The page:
Boom or bust—whatever you want to call him—there’s simply no denying how dominating Ben Sheets was during his golden days with Milwaukee.
In eight seasons with the Brewers, Sheets went 86-83 and struck out a franchise-best 1,206 batters, boasted a 3.72 ERA and 1.20 WHIP. In 2004, one of the greatest individual seasons in Brewers history, Sheets went 12-14 with a 2.70 ERA, 0.98 WHIP and struck out a ridiculous 270 batters.
Sheets had a number of dominating pitches at his disposal, but none were as feared as his curveball. Thanks in large part to his breaking pitch, he managed a 28.1 K% during his historic 2004 campaign.
In my mind, there has never been a Brewer starter with more pure talent than Sheets. If not for injuries, we could be talking about a future Hall of Famer.
8. Teddy Higuera
The Brewers have never been particularly notorious for their historic pitching talent, but Teddy Higuera is a clear exception to that norm.
In 10 major league seasons (all spent with Milwaukee), Higuera posted a franchise-best 3.61 ERA and went 94-64, good for a .595 win percentage. He once amassed 20 wins and four times posted 15-plus win seasons.
He wasn't a strikeout or power pitcher by any means—he garnered just a career 18.8 K%—but he was able to work his way through tough spots and limit his mistakes.
7. Ben Oglivie
Probably one of the most unheralded pure hitters in the history of baseball, Ben Oglivie was an absolute gamer in his nine seasons with the Brewers.
Originally drafted by the Red Sox, Oglivie made his way to Milwaukee prior to the 1978 season. That year, he posted a .303 BA and a .497 slugging percentage.
In nine seasons with the Brewers, Oglivie was named to the All-Star team three times. He also won a Silver Slugger award in 1980, arguably his best season, when he batted .304 with 41 home runs and 118 RBI. Oglivie was a mainstay on Harvey Kuenn's AL championship team in 1982, and will go down as one of the best pure hitters in franchise history.
6. Geoff Jenkins
There was an undefinable likability about Geoff Jenkins among fans in his 10 seasons with Milwaukee. Maybe it was his scrappy demeanor of play, or maybe it was simply his impressive statistics. I think it was both.
In a decade's worth of play for the Brewers, Jenkins managed to crack the franchise's top five in career home runs (212), RBI (704), slugging percentage (.496), OPS (.843) and extra-base hits (521). He made the All-Star team in 2003 but unfortunately missed out on postseason action in Milwaukee by one year. Actually, that's not quite true; Jenkins was a member of the Phillies in 2008 when they eliminated the Brewers from the playoffs.
Jenkins' big bat helped usher in the post-County Stadium era and he was arguably Milwaukee's premier slugger from 1999 to 2004.
5. Cecil Cooper
Originally drafted by the Boston Red Sox, Cecil Cooper never truly found his way in the major leagues until he was traded to Milwaukee on December 6, 1976. From then on, he was indeed a superstar.
During his 11 season with the Brewers, Cooper was selected to the AL All-Star team five times and hoarded three Silver Slugger awards. He also aggregated two gold glove awards, a testament to his superb defensive capabilities while playing first base for Milwaukee.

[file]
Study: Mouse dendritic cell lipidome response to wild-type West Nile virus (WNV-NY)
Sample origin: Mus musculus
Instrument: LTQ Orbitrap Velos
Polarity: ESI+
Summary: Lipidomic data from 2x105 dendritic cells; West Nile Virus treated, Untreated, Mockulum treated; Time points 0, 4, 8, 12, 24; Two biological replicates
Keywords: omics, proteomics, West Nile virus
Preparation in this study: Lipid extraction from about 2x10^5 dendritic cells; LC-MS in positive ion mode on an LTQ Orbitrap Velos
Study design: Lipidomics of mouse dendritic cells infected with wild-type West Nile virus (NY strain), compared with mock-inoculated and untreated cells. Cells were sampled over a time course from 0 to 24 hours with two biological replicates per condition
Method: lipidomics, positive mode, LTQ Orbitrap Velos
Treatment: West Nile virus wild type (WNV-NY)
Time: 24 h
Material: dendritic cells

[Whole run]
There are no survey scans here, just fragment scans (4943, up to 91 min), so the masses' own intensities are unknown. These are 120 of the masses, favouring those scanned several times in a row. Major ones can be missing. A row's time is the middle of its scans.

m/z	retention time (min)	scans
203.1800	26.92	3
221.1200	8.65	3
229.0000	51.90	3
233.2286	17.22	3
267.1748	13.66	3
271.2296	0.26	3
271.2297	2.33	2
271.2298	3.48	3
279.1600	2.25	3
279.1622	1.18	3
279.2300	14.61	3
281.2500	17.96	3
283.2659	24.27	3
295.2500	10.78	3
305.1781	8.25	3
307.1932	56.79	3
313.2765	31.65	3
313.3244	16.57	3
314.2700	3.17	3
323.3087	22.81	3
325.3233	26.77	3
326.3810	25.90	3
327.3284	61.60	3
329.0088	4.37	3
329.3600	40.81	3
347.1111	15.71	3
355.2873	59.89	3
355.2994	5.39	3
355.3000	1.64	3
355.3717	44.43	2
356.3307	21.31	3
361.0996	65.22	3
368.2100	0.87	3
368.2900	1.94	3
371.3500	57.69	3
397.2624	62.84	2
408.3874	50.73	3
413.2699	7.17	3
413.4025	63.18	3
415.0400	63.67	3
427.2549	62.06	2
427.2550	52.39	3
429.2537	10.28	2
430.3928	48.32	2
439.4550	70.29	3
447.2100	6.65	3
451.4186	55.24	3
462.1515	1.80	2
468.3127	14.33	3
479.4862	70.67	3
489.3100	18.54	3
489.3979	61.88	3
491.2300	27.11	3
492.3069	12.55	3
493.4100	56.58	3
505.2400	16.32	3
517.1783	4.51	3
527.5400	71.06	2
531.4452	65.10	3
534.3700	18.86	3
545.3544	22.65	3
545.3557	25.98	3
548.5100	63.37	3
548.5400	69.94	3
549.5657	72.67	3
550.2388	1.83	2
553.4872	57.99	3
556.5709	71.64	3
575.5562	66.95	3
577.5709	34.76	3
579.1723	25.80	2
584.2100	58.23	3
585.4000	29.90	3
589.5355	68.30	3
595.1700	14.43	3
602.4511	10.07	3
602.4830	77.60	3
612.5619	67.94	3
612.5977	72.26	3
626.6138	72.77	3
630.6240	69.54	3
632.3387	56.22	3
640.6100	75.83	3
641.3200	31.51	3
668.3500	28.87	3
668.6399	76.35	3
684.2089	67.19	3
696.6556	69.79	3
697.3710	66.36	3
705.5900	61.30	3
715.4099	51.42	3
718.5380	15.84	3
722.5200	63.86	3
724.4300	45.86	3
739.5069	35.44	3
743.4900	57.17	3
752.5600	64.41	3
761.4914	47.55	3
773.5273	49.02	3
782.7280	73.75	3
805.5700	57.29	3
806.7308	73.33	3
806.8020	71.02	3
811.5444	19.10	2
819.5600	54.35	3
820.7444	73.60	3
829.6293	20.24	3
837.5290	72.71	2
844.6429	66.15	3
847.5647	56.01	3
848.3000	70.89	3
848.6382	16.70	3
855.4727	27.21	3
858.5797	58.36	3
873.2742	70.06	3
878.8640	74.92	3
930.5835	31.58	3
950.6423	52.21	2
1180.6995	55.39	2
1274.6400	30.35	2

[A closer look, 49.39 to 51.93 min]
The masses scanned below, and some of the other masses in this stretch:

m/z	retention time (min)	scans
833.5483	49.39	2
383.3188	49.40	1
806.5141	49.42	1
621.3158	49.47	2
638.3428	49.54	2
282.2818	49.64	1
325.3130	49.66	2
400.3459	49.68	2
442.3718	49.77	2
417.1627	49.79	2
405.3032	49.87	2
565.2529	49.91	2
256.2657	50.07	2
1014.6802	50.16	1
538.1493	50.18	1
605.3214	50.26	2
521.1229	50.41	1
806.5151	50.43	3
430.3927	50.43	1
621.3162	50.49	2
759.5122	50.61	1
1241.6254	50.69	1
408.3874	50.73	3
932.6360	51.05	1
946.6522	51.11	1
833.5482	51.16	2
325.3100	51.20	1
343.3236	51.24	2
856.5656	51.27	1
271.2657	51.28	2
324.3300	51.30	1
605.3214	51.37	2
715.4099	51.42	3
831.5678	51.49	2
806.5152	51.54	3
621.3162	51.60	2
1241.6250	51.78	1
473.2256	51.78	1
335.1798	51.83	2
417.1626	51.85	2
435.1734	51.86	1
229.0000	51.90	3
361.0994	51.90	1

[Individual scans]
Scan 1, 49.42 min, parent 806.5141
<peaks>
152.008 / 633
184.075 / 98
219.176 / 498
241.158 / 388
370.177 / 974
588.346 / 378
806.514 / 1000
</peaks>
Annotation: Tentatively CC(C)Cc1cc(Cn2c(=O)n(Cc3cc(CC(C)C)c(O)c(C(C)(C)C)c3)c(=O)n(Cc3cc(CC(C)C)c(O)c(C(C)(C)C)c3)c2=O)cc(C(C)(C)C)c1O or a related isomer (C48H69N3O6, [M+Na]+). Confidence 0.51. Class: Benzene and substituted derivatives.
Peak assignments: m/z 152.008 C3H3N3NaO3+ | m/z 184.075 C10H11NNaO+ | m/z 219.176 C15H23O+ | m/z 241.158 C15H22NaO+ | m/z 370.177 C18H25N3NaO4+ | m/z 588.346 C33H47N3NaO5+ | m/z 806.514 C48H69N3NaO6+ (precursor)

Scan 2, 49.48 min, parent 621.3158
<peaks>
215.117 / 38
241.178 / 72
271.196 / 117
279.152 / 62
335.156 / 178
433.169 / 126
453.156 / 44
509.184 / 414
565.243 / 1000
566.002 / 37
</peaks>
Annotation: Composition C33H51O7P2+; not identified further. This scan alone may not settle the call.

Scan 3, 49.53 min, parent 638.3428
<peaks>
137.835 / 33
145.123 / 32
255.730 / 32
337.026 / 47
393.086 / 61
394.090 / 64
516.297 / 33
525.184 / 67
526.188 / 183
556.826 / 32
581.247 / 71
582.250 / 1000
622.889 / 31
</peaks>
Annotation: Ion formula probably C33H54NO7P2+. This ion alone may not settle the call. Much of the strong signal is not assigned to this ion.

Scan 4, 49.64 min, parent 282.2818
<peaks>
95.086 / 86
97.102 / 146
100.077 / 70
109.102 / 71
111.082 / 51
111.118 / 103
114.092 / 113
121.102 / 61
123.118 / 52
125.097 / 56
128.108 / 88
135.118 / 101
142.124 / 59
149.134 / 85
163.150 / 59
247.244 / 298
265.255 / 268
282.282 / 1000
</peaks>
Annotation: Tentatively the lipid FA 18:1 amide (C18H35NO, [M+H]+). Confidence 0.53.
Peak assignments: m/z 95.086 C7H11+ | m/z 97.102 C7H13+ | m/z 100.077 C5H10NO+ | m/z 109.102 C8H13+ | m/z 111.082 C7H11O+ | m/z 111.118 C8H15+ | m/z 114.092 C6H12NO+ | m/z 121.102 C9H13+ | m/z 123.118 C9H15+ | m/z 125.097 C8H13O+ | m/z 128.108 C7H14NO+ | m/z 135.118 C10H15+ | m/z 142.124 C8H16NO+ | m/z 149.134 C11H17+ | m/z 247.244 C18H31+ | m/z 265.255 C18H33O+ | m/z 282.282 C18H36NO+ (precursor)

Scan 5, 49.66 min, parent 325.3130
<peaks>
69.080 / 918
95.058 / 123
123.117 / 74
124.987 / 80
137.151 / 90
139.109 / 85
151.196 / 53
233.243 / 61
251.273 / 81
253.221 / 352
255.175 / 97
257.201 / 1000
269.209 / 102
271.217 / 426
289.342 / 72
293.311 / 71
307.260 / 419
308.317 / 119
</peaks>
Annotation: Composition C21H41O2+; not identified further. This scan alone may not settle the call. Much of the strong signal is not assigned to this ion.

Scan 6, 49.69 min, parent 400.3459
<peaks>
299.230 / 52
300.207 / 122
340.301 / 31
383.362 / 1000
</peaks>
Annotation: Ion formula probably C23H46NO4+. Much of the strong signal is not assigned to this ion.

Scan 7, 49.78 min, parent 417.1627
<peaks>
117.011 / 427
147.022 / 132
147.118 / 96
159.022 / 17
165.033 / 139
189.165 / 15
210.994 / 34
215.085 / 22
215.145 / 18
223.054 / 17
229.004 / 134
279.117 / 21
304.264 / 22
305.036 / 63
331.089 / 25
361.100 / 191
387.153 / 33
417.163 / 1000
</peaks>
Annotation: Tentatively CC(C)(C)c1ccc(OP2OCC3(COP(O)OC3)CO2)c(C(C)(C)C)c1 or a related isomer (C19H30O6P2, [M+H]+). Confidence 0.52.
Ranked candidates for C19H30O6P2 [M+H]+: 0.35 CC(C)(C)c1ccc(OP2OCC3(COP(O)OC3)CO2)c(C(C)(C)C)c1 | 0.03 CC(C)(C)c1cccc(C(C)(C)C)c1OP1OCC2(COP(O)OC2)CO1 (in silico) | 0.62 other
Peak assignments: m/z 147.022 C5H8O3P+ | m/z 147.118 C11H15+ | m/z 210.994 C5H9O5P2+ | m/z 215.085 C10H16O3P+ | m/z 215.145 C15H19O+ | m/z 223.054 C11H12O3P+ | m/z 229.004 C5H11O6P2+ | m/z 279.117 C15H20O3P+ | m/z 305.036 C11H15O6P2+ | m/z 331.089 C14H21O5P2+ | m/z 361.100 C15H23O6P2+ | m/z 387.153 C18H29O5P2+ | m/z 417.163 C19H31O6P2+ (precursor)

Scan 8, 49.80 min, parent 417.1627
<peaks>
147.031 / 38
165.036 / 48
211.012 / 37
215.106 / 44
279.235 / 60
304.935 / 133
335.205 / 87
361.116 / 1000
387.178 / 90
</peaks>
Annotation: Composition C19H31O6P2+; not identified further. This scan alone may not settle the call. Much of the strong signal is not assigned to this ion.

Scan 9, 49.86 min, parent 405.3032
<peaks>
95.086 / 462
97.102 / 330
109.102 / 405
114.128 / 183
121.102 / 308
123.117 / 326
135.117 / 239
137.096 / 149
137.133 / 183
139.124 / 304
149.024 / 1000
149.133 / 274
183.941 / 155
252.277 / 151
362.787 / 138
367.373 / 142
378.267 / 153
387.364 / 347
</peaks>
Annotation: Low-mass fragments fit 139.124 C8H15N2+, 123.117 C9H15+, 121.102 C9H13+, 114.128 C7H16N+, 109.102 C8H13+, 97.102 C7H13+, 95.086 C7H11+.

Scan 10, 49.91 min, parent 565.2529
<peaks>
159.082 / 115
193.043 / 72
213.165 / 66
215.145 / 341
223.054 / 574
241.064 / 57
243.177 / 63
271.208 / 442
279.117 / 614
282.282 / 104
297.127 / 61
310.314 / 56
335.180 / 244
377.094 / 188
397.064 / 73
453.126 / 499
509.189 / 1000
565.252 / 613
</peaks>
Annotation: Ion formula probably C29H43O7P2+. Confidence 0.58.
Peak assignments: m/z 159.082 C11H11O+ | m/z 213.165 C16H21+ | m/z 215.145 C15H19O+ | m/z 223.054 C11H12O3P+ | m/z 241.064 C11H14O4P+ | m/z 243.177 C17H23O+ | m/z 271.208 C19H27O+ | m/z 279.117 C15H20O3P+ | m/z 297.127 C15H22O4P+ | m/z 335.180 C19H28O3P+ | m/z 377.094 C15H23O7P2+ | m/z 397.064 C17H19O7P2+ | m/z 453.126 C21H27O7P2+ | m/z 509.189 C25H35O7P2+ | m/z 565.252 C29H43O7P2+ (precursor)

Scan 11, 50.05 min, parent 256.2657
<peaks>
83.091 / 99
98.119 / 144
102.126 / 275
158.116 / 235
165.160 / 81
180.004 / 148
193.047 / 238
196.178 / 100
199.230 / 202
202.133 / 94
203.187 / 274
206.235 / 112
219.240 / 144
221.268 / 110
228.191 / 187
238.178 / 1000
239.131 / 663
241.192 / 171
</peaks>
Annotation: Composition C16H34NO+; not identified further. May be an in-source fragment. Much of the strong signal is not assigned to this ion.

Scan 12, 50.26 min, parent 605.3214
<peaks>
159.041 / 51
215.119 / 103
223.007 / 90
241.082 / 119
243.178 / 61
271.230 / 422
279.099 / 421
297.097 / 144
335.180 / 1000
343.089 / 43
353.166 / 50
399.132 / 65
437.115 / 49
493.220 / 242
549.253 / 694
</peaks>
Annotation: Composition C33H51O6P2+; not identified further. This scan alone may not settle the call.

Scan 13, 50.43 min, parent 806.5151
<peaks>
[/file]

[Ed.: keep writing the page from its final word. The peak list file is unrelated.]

From 1979 to 1983, Cooper averaged 25 home runs, 107 RBI and a .320 BA. He led the AL in RBI in both 1980 and 1983 and finished in the top five in hits during that four-year span.
If it weren't for Prince Fielder, Cooper would be the greatest first baseman in Brewers history.
4. Prince Fielder
Though Prince Fielder was unable to lead the Brewers to a World Series in his six full seasons with the club, he was able to become one of the greatest players in franchise history. That's saying something.
Holding down the fort at first base full-time since 2006, Fielder has put together an unprecedented career. He 230 home runs rank second all-time and his 656 RBI are enough to rank sixth. He holds the all-time high with a .390 on-base percentage and his 439 extra-base hits ranks fifth.
Oh, and did we forget to mention he's a two-time silver slugger, three-time All Star and has participated in three home run derbies (even winning one of them)?
There may never be another left-handed slugger like Fielder in the history of the franchise.
3. Ryan Braun
Unwarranted performance-enhancing drug allegations aside, Ryan Braun will be the greatest player in Milwaukee Brewers history when all is said and done. Signing a five year, $105 million contract extension last April will make him a Brewer until 2020. It's only inevitable, folks.
Since entering the league May of 2007, Braun has been absolutely remarkable. He's hoarded 161 home runs, 531 RBI and has set franchise-bests with a .312 BA, .563 slugging percentage and .933 OPS. He's been, as the kids call it, totally rad.
Last season, Braun stockpiled 33 home runs, 111 RBI and a league-best .597 slugging percentage on his way to winning the franchise's first MVP award since Robin Yount (more from him later) did it back in 1989. You'd better believe there's more where that came from for Braun in the coming seasons.
2. Paul Molitor
Paul Molitor could seemingly do it all. He could run, hit for power, hit for average and play defense. When you look up the definition of a "five-tool" player, there's probably a picture of Molitor.
In 15 illustrious seasons with the Brewers, Molitor put up some truly incredible numbers.
Seven times he posted a batting average over .300 and eight times he notched over 30 stolen bases in a single season. In 1987, easily his greatest season as a Brewer, Molitor batted an amazing .353 but somehow failed to reel-in a the AL batting title.
He was a three-time All-Star and two-time Silver Slugger with Milwaukee, was inducted to the baseball Hall of Fame as a Brewer in 2004 and would have been the greatest player in franchise history if not for...
1. Robin Yount
I’m not sure if there’s ever been a more convincing ranking in the history of the franchise.
What Robin Yount accomplished in 20 seasons with the Brewers may never be repeated or surpassed. He holds the all-time lead in hits (3,142), runs scored (1,632), home runs (251), RBI (1406), stolen bases (271) and extra-base hits (960). We could keep going, but I think you get the point.
He was a three-time All Star and remains the only player in MLB history to win an MVP award at two separate positions—one coming as Milwaukee’s shortstop and the other coming as a center-fielder. Yount also compiled three Silver Slugger awards and one Gold Glove, and his jersey number, 19, has been retired by Milwaukee.